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This question is inspired by the polynomial Hirsch conjecture (PHC). Given a $n$-facet polytope $P$ in $\mathbb R^d$, is the spectral gap of its edge-vertex graph (call it $G$) lower bounded by $\Omega(1/\mathrm{poly}(n))$? Note that the cycle graph on $n$ vertices shows that, even for $d=2$, the spectral gap could be as small as $O(1/\mathrm{poly}(n))$; so the conjectured bound--if true--would be almost tight.

A yes answer would imply the PHC. In fact, it would also imply that linear programs can be solved efficiently by just a random walk on the polytope vertices, and this algorithm is not even paying much attention to the objective function! This seems too good to be true.

So, what is the status of this problem: open (like PHC), or false? If false, are there simple counterexamples?

Note: I just realized about the usual complications involved in defining expanders: $G$ need not be regular or bipartite. I hope that both of these technical issues can be overcome using standard ways, and that, in particular, they do not make my question trivial. (Please correct me if I am wrong!)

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Can someone explain how this question is related to the new subexponential lower bounds for randomized pivoting rules for the simplex algorithm? Oliver Friedmann, Thomas Dueholm Hansen, and Uri Zwick. 2011. Subexponential lower bounds for randomized pivoting rules for the simplex algorithm. In Proceedings of the 43rd annual ACM symposium on Theory of computing (STOC '11). ACM, New York, NY, USA, 283-292. DOI=10.1145/1993636.1993675 doi.acm.org/10.1145/1993636.1993675 –  Tyson Williams Dec 11 '11 at 15:49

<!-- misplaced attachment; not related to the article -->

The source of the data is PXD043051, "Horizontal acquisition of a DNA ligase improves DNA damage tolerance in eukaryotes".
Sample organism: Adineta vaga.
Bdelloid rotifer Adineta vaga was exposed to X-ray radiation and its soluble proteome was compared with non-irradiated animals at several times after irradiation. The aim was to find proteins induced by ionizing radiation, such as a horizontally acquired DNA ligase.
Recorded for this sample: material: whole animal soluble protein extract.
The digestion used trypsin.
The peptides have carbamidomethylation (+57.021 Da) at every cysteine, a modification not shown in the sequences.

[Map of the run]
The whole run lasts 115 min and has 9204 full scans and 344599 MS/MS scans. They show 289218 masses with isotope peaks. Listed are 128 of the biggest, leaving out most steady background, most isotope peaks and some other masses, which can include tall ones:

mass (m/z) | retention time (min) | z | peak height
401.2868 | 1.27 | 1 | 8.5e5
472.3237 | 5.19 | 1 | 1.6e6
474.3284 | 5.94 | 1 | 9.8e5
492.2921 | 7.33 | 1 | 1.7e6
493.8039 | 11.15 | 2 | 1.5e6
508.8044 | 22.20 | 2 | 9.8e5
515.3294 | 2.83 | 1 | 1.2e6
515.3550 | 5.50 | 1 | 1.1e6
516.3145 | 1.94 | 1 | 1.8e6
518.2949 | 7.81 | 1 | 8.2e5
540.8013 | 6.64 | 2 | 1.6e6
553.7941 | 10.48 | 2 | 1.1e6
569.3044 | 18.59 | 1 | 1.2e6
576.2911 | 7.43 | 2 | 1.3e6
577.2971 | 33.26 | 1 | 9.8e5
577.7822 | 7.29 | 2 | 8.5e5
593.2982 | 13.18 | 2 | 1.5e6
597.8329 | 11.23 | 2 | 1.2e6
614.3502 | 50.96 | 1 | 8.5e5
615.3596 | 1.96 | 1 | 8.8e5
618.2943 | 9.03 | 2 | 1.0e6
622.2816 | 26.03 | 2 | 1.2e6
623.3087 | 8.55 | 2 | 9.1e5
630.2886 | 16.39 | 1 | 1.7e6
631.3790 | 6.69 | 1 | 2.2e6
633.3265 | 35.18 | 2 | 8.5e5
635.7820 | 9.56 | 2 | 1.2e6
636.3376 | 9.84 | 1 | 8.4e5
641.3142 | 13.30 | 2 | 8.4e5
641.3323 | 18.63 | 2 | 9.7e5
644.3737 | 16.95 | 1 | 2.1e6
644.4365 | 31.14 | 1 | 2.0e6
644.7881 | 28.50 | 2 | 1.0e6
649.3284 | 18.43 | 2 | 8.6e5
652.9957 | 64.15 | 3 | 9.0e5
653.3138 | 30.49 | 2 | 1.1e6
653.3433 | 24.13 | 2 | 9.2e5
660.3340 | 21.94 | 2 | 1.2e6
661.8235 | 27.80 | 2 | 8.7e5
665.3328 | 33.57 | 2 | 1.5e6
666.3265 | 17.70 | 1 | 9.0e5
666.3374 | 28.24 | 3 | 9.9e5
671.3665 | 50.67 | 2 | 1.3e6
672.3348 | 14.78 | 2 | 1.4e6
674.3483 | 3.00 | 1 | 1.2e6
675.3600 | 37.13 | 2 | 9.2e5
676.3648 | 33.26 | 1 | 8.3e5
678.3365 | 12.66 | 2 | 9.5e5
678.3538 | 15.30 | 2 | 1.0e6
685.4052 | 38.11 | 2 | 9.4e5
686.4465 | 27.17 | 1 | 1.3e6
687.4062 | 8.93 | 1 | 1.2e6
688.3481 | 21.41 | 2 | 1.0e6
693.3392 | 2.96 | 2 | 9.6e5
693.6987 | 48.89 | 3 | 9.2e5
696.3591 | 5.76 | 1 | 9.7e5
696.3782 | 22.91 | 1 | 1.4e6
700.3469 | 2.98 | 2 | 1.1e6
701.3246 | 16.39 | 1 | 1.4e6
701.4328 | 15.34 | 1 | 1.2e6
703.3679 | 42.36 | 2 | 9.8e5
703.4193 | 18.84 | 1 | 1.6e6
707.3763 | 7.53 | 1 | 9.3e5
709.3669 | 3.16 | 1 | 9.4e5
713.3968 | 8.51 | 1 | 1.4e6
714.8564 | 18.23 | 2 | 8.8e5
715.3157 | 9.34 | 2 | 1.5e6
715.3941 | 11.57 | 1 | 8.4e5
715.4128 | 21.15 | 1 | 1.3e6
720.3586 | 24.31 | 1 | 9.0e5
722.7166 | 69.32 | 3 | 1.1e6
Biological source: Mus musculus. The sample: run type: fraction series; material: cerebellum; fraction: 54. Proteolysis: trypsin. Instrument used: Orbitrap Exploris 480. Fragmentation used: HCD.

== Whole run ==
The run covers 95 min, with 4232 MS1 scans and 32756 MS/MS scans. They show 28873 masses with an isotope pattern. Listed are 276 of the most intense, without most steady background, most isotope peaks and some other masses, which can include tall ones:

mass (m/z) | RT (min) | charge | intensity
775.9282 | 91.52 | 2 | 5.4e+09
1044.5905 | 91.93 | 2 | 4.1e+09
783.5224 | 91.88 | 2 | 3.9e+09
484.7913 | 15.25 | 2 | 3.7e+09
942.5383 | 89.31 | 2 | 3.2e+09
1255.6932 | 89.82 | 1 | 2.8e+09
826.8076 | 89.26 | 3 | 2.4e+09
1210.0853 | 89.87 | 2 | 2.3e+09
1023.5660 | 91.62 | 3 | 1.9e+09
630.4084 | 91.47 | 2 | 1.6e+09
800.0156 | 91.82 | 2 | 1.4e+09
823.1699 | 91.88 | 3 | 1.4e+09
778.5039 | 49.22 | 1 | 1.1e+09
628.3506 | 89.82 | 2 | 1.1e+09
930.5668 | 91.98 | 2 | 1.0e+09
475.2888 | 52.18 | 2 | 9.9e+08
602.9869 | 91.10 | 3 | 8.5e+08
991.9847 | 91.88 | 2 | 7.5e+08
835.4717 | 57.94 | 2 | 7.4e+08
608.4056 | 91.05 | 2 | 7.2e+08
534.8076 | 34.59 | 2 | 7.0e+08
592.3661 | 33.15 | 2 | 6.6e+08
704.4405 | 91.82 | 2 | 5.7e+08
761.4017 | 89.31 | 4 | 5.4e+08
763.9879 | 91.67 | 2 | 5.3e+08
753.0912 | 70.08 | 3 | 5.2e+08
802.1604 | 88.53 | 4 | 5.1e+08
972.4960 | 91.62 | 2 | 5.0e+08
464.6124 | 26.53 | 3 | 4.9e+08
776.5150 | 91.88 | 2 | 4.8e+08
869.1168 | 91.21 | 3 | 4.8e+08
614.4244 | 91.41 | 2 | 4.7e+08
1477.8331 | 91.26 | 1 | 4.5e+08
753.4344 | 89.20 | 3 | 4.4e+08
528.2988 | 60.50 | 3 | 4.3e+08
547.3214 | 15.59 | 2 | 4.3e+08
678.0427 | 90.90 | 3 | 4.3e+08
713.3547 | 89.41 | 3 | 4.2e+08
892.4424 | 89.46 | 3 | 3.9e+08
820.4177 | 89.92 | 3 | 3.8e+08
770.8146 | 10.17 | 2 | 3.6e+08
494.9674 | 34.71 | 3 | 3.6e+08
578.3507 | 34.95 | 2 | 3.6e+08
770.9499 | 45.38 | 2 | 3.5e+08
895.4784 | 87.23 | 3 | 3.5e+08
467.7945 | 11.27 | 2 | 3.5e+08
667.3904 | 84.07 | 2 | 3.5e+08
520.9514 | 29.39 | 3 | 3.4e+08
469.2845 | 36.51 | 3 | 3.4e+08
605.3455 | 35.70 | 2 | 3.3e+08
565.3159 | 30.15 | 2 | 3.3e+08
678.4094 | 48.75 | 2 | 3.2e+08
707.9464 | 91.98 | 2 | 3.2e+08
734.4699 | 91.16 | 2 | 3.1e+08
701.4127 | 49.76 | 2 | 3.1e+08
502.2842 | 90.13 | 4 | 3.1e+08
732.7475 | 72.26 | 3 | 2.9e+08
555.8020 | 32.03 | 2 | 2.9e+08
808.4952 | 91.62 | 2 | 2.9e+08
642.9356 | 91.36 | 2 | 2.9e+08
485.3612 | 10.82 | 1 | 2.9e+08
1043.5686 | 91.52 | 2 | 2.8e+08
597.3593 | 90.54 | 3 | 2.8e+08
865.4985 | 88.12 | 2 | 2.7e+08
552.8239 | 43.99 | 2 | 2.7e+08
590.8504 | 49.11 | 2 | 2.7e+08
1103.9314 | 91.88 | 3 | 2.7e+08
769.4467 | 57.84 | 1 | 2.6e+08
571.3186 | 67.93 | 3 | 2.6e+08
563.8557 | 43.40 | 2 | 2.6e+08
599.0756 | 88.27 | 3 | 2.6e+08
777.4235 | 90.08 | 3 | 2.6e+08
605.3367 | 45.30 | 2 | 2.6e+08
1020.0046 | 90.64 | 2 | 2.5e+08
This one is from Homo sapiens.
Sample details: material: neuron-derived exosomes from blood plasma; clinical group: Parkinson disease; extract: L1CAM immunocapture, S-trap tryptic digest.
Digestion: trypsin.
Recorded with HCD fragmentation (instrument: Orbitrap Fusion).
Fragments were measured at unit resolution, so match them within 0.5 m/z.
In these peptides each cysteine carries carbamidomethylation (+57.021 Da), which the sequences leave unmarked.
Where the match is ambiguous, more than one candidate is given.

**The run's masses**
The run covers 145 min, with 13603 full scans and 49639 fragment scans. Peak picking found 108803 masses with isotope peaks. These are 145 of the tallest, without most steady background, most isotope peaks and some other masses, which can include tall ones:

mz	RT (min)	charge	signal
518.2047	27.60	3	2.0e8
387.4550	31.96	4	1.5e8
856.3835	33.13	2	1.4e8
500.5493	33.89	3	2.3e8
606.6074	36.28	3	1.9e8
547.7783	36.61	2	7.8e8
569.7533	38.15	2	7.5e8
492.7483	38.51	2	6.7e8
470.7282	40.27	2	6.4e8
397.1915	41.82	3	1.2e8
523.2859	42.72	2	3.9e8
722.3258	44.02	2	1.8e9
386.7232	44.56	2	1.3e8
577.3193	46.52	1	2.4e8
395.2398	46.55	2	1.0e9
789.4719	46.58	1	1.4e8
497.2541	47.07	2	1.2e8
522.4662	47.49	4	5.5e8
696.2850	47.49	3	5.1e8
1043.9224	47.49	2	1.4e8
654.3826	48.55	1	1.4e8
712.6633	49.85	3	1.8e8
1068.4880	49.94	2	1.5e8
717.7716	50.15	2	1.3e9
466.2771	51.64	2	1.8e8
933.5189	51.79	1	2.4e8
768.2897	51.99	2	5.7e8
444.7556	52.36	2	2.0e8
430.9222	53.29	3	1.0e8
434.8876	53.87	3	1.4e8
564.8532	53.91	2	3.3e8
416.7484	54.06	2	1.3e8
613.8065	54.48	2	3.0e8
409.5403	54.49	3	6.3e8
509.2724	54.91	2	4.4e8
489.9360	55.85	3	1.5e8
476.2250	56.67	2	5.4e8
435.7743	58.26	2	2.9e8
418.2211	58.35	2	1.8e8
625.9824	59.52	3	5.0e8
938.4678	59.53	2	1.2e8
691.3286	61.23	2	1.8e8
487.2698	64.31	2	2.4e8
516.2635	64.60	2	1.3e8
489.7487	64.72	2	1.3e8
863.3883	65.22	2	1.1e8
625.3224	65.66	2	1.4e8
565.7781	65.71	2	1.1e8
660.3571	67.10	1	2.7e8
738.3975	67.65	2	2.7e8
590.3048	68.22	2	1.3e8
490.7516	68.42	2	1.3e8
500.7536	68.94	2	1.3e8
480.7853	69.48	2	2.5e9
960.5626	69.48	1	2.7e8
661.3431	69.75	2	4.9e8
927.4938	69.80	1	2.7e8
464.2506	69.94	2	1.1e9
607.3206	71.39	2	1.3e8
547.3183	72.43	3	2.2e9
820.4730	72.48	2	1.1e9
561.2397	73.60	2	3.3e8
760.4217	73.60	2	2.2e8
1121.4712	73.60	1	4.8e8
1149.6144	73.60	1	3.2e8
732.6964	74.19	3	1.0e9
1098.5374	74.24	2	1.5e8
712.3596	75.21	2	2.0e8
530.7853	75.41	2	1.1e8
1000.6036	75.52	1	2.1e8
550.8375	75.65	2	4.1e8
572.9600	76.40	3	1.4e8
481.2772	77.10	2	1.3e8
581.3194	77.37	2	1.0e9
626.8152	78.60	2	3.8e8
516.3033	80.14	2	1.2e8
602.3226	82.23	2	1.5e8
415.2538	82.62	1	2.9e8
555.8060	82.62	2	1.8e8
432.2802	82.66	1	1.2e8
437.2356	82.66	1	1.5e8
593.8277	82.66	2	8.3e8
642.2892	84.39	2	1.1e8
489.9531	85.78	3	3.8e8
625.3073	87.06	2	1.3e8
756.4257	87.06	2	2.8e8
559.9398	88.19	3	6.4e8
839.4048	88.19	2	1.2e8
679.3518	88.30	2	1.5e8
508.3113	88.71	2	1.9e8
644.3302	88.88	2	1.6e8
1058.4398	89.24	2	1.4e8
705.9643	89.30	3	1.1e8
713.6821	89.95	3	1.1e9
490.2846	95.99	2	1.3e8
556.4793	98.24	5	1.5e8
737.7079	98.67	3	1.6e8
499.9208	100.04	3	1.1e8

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2 Answers

For 0/1-polytopes (all vertex coordinates are 0 or 1), this is not known to be true. There is a conjecture by Mihail and Vazirani that the edge expansion of the graph of a 0/1-polytope is at least one. More information is described in a paper by Volker Kaibel.

I should note two things. (1) For 0/1-polytopes, the Hirsch conjecture is true. (2) When performing a random walk on the vertices of a polytope, we need to take care of possible degeneracy. One vertex can correspond to a lot of bases, and so the walk can stay at the same vertex if we perform a random walk over the bases. If we want to perform a random walk over the vertices, we need to have a procedure that gives a random adjacent vertex.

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In general it is not true: Consider two dual- to cyclic d-polytopes with n facets each and merge them along a vertex. (This is the dual operation of gluing two polutops). The number of vertices will be like $n^{[d/2]}$ and the spectrual gap will be roughly 1 over this. (You can use d edges to separete the graph into two parts.

I proved 1/poly(n) seperation for "dual-to-neighborly" polytopes. (This was my first shot at the polynomial Hiresch conjecture".) "The diameter of graphs of convex polytopes and f-vector theory" Applied geometry and discrete mathematics, 387–411, DIMACS Ser. Discrete Math. Theoret. Comput. Sci., 4, Amer. Math. Soc., Providence, RI, 1991.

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